The Best Defense (Inside NACDL)

Inside NACDL

Access to The Champion archive is one of many exclusive member benefits. It’s normally restricted to just NACDL members. However, this content, and others like it, is available to everyone in order to educate the public on why criminal justice reform is a necessity.

“Inside NACDL” is dedicated to providing the NACDL membership with updates on a broad spectrum of NACDL matters, including staff changes, new benefits, innovative programs or policy initiatives. I try to make this column as useful and informative as I can. In that spirit, I want to detour from NACDL matters and address something quite different, something personal that should matter to all NACDL members and those who care about them.

Last March, without warning, and without any symptom whatsoever, I was diagnosed with prostate cancer. The diagnosis was made as a direct result of having had a routine Protein Specific Antigen (PSA) test. After a period of bewilderment, I did what most good trial lawyers do when preparing for a case — I immersed myself in as much information as I could get. I learned some astonishing things that I want to share with you.

First, I learned that prostate cancer is the most commonly diagnosed non-skin cancer among men. Nearly 219,000 cases are expected to be diagnosed this year. Tragically, nearly 27,000 men will die of the disease in 2008 alone. But remarkably, and this is the reason why I felt compelled to write this column, among those who are diagnosed early, there is nearly a 100 percent cure rate. The problem is that countless men, even those fortunate to have medical insurance, do not bother to get a PSA test — a simple five-minute blood test.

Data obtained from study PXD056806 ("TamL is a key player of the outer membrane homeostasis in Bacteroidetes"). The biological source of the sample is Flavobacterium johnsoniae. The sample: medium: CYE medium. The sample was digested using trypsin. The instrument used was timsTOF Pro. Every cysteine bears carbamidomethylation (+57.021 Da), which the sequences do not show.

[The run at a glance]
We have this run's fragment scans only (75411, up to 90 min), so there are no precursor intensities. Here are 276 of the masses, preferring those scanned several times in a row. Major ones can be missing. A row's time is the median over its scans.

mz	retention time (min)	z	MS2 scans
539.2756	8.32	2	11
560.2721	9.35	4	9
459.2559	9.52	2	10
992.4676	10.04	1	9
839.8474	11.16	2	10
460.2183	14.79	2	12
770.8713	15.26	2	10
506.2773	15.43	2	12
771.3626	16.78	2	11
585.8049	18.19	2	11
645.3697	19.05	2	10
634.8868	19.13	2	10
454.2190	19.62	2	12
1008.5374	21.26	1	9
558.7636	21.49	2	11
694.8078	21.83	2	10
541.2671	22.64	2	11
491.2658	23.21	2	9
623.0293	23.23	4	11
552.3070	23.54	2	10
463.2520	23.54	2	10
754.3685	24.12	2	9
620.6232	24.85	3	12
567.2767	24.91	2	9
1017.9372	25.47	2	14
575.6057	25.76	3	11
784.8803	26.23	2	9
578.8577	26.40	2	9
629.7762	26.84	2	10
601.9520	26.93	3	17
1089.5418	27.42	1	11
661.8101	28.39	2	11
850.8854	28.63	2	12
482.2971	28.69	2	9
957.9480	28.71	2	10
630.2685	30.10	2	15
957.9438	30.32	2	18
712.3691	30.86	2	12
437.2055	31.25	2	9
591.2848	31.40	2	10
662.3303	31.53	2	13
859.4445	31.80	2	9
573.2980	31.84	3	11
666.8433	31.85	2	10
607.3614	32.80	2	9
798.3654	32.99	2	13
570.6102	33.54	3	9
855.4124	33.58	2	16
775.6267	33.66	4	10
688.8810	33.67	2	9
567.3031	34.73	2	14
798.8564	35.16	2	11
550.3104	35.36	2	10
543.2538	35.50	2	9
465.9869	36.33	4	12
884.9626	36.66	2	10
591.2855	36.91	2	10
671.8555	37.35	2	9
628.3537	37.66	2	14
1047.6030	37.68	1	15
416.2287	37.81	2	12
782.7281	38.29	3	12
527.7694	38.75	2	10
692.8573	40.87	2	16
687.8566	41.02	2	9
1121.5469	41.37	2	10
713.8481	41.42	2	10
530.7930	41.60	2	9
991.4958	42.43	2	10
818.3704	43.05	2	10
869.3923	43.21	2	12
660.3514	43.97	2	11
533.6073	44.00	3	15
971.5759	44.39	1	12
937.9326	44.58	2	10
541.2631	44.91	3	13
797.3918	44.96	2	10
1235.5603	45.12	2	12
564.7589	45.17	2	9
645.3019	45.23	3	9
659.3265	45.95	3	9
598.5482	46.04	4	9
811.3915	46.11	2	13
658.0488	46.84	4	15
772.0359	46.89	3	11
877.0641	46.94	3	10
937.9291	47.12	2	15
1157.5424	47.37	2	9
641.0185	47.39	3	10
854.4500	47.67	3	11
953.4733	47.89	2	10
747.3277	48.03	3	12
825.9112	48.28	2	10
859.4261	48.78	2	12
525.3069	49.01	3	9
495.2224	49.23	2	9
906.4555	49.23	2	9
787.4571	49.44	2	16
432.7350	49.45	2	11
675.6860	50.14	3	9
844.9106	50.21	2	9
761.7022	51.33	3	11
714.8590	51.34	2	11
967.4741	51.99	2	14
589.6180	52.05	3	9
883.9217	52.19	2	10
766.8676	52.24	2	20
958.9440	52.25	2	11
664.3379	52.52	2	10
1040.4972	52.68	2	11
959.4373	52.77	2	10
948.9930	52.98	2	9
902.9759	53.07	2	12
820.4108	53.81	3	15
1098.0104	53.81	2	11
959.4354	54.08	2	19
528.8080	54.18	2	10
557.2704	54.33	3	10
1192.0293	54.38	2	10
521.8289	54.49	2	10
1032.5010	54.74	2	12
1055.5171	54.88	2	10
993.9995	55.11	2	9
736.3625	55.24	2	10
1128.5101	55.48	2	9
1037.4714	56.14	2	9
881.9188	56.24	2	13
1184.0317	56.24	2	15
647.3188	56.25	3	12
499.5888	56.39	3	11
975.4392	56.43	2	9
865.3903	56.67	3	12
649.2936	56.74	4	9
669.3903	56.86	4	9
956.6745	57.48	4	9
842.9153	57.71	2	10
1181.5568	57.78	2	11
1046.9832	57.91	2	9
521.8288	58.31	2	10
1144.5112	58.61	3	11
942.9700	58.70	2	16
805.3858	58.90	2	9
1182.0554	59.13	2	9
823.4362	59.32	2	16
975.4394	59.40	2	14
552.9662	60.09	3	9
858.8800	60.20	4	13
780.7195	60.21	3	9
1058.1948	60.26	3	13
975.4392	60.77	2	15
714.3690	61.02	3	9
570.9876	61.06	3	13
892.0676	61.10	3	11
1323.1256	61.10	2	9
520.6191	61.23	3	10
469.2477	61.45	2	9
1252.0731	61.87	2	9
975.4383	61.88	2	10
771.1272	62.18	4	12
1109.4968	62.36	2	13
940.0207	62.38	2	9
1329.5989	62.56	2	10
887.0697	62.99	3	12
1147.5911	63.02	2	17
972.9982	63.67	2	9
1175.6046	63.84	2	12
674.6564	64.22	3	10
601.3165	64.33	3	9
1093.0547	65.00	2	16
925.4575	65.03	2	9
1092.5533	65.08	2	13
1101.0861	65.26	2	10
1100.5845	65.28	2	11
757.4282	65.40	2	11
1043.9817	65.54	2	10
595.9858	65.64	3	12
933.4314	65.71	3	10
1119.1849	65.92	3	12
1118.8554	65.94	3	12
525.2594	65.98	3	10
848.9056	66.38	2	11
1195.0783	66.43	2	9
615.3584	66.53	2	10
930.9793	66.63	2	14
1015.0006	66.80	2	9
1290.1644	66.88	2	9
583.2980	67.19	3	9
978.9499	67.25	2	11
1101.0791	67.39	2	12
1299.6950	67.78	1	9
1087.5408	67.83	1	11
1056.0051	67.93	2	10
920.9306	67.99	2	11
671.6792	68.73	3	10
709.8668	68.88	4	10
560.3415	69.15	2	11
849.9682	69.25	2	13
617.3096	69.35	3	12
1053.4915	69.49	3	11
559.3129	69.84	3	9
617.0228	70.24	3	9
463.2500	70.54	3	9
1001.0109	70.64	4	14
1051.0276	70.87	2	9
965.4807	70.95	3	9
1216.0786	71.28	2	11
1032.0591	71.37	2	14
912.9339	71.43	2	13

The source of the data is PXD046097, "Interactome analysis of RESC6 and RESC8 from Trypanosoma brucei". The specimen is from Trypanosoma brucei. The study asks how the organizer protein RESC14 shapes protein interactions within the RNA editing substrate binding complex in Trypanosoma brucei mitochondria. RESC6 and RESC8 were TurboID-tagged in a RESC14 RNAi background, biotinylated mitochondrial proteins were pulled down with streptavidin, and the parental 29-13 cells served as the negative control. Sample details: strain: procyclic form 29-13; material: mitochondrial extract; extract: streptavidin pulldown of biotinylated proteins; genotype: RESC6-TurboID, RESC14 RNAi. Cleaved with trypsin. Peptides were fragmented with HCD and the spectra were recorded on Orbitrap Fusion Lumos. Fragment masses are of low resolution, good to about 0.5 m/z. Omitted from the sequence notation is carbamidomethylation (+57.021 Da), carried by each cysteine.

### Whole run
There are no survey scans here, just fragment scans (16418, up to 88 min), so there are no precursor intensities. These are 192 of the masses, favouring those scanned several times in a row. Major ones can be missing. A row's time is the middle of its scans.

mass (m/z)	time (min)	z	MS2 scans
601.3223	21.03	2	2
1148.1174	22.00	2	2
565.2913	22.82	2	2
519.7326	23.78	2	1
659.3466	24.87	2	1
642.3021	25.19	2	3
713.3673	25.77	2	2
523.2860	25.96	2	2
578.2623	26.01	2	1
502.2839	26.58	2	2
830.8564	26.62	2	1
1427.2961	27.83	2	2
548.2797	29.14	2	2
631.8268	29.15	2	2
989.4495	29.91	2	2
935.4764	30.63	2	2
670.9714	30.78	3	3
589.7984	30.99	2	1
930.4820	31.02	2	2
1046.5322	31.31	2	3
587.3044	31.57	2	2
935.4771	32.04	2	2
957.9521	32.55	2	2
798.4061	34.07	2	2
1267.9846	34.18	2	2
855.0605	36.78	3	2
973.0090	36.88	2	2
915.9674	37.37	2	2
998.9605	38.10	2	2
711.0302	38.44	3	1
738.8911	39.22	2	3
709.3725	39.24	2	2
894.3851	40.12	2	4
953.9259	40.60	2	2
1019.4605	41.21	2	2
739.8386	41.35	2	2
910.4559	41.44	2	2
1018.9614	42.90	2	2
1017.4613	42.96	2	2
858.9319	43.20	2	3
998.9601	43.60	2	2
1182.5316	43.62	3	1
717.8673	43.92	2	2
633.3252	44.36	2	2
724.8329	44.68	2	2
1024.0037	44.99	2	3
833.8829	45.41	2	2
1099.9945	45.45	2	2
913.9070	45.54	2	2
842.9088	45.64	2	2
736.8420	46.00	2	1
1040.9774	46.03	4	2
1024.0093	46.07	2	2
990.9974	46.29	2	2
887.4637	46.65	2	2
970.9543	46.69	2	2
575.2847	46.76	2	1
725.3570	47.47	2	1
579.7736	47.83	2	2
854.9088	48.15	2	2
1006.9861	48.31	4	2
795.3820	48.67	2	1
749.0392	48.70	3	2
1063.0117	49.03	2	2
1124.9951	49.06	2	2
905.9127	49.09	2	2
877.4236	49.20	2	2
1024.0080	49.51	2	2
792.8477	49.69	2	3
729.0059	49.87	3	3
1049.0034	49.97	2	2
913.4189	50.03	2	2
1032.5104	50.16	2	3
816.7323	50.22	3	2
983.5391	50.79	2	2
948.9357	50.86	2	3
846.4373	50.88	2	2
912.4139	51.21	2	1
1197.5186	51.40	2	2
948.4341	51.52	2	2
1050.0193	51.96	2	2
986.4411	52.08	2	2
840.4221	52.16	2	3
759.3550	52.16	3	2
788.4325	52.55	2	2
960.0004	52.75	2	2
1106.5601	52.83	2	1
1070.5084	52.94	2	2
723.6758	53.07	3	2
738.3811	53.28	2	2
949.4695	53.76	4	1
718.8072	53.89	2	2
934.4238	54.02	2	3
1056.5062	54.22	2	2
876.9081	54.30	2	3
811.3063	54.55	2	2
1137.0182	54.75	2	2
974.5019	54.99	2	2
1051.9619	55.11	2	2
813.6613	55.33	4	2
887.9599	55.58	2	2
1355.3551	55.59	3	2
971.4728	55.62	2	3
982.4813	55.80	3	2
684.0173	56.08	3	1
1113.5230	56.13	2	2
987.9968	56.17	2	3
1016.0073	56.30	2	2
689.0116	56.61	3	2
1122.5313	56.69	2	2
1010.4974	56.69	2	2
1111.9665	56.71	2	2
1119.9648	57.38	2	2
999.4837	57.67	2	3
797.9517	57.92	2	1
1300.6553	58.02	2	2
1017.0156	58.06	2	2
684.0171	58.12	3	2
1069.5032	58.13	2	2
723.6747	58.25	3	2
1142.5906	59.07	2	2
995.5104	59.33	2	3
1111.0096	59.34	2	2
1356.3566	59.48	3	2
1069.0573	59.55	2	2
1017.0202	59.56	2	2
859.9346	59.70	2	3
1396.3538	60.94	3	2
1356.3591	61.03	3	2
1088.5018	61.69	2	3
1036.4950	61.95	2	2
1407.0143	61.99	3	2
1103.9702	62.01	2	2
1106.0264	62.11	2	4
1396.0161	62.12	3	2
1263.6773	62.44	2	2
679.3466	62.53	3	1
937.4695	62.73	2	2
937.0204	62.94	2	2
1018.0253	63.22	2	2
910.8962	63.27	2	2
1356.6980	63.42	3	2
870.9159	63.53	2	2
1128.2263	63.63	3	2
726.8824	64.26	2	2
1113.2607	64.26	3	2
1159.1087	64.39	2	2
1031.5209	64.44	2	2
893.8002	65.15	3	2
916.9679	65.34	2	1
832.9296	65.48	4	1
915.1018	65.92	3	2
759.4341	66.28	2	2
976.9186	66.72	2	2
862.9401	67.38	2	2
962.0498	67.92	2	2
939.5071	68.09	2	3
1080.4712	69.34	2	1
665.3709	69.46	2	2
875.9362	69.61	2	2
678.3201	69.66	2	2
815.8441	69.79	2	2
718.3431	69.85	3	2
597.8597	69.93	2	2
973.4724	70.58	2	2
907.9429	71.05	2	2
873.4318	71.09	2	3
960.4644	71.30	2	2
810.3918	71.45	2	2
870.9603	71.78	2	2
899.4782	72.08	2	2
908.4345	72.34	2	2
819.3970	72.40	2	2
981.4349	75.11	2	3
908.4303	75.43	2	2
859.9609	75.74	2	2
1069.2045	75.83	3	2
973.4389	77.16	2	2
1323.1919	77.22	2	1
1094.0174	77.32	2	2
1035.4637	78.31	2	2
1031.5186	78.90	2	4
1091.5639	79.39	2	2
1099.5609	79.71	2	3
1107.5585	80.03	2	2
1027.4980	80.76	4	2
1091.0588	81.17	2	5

In its early stages prostate cancer produces no symptoms. Therefore, without the PSA test, you may not realize that this cancer is growing relentlessly, until it is too late. On the other hand, the PSA test is not a panacea. There are many false positives and negatives. That is, for many men a reading beyond the normal range may be the result of other relatively harmless causes. For others, the PSA may remain within the normal range even though cancer is present. Another important thing I learned is that the rate of increase of a PSA reading may be as significant as the actual number. But, of course, if you have never been tested, you will not be able to assess the rate of increase. Indisputably, a PSA test is a defensive procedure. It will alert you to the possibility of a potentially catastrophic disease so that you can make informed decisions about whether to pursue other diagnostic options.

In my case, a relatively low reading, just outside the normal range, coupled with a sharp increase, is the reason I was sent for the additional tests that confirmed the disease. That brings me to the final thing I learned: when discovered early, there are many treatment options, with new refinements all the time that increase the success rate and minimize side effects. After considering the options, I settled on robotic assisted laparoscopic prostatectomy, performed by one of the leading practitioners of the procedure, Dr. Ash Tewari at New York Presbyterian - Cornell Medical Center. I spent just over 24 hours in the hospital and only a week at home. All signs point to a complete recovery.

So to all NACDL members, whether you are a man or a woman with a man in your life whom you care about, please assert the best defense. Get screened. Talk to your doctor to determine when you should start PSA testing and how often you should do it. And do not hesitate to contact me if you think you can benefit from discussing any aspect of my experience. I am happy to help.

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